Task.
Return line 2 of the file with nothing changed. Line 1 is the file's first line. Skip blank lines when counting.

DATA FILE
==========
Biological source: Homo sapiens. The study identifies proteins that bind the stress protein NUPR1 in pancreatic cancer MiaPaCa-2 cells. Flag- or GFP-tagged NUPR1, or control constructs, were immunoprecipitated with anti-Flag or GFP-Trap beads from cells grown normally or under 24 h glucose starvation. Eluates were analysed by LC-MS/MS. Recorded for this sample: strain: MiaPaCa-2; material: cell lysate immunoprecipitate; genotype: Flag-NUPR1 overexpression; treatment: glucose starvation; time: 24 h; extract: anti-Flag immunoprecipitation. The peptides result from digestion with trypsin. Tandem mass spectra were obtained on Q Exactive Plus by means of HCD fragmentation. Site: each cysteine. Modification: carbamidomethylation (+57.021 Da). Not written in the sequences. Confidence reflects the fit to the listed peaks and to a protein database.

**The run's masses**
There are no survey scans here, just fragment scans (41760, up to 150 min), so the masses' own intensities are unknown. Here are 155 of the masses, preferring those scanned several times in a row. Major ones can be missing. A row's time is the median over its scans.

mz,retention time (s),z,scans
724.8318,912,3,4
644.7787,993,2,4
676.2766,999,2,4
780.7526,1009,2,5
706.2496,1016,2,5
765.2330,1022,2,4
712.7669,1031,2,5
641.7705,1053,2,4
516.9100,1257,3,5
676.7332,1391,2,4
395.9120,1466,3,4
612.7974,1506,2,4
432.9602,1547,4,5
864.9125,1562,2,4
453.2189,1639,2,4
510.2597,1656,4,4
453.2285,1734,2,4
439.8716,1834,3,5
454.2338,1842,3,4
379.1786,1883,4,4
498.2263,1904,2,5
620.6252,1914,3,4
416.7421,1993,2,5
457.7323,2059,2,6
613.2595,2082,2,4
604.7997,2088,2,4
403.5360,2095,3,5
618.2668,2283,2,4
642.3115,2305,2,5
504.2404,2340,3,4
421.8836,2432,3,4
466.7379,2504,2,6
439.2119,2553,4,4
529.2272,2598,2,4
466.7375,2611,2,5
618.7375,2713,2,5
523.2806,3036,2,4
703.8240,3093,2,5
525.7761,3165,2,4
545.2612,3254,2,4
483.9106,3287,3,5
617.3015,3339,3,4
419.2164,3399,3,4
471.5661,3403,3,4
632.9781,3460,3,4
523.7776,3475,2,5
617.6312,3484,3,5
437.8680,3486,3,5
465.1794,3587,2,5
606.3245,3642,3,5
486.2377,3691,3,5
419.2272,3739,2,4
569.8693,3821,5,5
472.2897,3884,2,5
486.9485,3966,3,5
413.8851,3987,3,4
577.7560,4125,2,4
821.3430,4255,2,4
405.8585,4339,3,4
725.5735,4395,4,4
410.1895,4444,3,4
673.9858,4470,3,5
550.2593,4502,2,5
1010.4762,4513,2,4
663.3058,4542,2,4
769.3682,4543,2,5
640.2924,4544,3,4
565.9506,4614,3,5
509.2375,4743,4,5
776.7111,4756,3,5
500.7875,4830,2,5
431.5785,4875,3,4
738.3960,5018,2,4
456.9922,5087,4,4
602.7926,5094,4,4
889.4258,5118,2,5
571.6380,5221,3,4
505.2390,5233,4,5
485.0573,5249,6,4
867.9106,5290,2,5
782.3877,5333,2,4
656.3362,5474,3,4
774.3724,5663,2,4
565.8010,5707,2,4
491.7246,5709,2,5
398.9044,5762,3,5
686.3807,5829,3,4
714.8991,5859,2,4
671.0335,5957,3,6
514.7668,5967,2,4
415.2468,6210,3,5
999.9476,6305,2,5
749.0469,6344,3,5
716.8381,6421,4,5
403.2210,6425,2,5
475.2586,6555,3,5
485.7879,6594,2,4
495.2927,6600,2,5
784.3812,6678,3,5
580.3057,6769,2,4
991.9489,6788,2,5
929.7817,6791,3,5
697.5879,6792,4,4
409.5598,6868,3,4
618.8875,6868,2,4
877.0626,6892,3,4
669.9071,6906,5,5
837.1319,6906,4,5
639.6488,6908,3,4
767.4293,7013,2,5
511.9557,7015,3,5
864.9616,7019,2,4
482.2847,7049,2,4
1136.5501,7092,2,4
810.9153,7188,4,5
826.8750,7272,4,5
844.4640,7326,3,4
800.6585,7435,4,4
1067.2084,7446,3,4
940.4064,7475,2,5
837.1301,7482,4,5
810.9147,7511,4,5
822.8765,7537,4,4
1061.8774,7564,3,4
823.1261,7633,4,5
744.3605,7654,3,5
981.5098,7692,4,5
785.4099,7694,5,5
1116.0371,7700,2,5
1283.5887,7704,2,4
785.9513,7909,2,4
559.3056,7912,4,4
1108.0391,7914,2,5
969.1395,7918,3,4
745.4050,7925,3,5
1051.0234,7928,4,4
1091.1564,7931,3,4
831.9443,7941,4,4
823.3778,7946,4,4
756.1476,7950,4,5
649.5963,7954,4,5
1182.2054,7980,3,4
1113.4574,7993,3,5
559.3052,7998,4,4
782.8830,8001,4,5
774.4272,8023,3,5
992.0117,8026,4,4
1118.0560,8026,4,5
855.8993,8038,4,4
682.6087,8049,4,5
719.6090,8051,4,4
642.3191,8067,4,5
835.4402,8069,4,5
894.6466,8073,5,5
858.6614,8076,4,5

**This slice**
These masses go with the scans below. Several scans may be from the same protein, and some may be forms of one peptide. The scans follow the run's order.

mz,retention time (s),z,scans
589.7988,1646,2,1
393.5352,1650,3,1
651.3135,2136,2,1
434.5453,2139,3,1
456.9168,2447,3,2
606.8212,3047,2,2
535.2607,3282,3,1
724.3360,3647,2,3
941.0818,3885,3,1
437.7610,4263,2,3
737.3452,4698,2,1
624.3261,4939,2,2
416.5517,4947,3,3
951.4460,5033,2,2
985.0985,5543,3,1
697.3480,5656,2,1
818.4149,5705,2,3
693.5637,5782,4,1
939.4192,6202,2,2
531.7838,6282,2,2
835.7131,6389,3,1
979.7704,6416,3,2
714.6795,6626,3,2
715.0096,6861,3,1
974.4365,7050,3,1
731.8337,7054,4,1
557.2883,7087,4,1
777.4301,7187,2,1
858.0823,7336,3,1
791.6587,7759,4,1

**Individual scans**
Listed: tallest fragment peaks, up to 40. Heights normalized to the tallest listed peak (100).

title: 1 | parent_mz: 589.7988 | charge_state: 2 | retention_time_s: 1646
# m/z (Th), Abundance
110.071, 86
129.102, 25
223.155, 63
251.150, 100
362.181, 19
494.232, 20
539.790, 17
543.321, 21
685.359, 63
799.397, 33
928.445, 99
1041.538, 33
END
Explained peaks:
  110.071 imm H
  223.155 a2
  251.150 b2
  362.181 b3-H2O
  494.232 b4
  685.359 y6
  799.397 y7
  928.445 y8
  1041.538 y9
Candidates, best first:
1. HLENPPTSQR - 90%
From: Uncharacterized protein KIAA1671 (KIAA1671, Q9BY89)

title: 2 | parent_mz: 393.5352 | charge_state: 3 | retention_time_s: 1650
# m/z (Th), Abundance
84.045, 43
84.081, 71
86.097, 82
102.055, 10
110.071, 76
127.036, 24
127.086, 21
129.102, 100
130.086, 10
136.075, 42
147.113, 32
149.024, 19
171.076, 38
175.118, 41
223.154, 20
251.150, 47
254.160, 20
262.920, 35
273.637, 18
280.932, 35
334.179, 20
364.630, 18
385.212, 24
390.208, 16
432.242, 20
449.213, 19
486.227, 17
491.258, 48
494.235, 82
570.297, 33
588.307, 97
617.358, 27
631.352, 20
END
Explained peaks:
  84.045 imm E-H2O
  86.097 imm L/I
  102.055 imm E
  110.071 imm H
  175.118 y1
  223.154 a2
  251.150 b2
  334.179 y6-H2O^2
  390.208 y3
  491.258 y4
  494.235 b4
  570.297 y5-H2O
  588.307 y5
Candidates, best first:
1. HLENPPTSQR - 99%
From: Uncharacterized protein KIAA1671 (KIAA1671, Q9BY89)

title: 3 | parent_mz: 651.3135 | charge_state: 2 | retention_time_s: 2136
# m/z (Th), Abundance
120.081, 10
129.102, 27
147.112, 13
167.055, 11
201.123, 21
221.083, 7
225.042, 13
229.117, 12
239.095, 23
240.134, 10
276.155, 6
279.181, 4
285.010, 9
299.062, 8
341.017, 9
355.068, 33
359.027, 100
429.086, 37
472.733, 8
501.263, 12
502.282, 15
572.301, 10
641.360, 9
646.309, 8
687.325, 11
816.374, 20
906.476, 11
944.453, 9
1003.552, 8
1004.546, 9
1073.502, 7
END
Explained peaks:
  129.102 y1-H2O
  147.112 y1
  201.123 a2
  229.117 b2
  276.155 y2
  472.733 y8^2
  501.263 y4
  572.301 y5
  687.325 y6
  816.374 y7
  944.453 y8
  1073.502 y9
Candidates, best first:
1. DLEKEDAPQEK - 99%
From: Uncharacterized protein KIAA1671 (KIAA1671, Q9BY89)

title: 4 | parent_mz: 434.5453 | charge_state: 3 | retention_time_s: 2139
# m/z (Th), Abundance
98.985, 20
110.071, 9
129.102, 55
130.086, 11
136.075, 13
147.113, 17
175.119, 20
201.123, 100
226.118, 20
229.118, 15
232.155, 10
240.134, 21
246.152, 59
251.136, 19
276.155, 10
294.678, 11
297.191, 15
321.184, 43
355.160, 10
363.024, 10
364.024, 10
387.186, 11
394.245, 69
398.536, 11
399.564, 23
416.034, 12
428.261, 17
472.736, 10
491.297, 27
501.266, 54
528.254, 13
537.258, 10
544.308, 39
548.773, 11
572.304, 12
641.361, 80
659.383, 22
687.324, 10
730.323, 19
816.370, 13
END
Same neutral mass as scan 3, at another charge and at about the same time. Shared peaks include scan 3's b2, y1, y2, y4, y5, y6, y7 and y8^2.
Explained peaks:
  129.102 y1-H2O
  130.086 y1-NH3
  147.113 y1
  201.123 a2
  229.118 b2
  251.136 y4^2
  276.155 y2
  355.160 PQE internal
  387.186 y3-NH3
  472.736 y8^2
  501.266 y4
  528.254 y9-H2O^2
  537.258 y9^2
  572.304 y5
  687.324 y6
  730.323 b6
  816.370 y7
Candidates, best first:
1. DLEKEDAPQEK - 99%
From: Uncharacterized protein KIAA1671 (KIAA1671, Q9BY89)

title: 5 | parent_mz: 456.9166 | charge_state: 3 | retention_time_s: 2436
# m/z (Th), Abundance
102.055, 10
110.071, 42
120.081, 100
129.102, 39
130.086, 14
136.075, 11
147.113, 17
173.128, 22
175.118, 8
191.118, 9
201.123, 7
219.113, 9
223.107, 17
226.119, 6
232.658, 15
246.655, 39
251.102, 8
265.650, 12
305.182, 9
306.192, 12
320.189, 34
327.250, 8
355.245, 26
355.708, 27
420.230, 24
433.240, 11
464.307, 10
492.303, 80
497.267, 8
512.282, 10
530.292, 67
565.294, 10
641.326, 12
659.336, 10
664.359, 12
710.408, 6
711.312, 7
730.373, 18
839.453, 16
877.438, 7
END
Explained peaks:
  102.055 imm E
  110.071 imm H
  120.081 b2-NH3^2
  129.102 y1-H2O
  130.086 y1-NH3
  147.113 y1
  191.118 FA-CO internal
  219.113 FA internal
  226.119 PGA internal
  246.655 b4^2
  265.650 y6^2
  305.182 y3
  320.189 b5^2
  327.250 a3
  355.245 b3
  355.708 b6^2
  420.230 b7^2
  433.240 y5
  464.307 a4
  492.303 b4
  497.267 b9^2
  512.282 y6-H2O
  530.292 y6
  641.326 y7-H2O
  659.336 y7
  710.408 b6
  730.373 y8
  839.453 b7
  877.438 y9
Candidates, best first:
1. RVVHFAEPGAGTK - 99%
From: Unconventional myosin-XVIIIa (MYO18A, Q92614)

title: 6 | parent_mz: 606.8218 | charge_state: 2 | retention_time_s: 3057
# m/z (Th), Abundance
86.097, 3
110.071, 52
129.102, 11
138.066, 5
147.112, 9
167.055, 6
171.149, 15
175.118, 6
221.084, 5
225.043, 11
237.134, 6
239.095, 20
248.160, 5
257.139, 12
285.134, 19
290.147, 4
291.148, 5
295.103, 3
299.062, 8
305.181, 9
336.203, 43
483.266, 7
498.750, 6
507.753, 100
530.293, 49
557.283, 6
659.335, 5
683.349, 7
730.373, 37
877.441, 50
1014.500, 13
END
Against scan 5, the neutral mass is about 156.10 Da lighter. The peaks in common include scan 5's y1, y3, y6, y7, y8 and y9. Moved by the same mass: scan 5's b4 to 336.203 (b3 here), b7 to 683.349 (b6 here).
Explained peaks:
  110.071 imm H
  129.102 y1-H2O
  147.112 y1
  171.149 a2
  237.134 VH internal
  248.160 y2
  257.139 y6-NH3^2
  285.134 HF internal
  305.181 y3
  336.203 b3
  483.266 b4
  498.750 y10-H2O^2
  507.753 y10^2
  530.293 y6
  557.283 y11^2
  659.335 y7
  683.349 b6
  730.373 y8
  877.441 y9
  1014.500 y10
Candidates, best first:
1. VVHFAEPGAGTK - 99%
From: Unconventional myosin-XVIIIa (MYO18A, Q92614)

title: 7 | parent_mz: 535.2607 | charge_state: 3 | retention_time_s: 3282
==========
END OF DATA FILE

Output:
**The run's masses**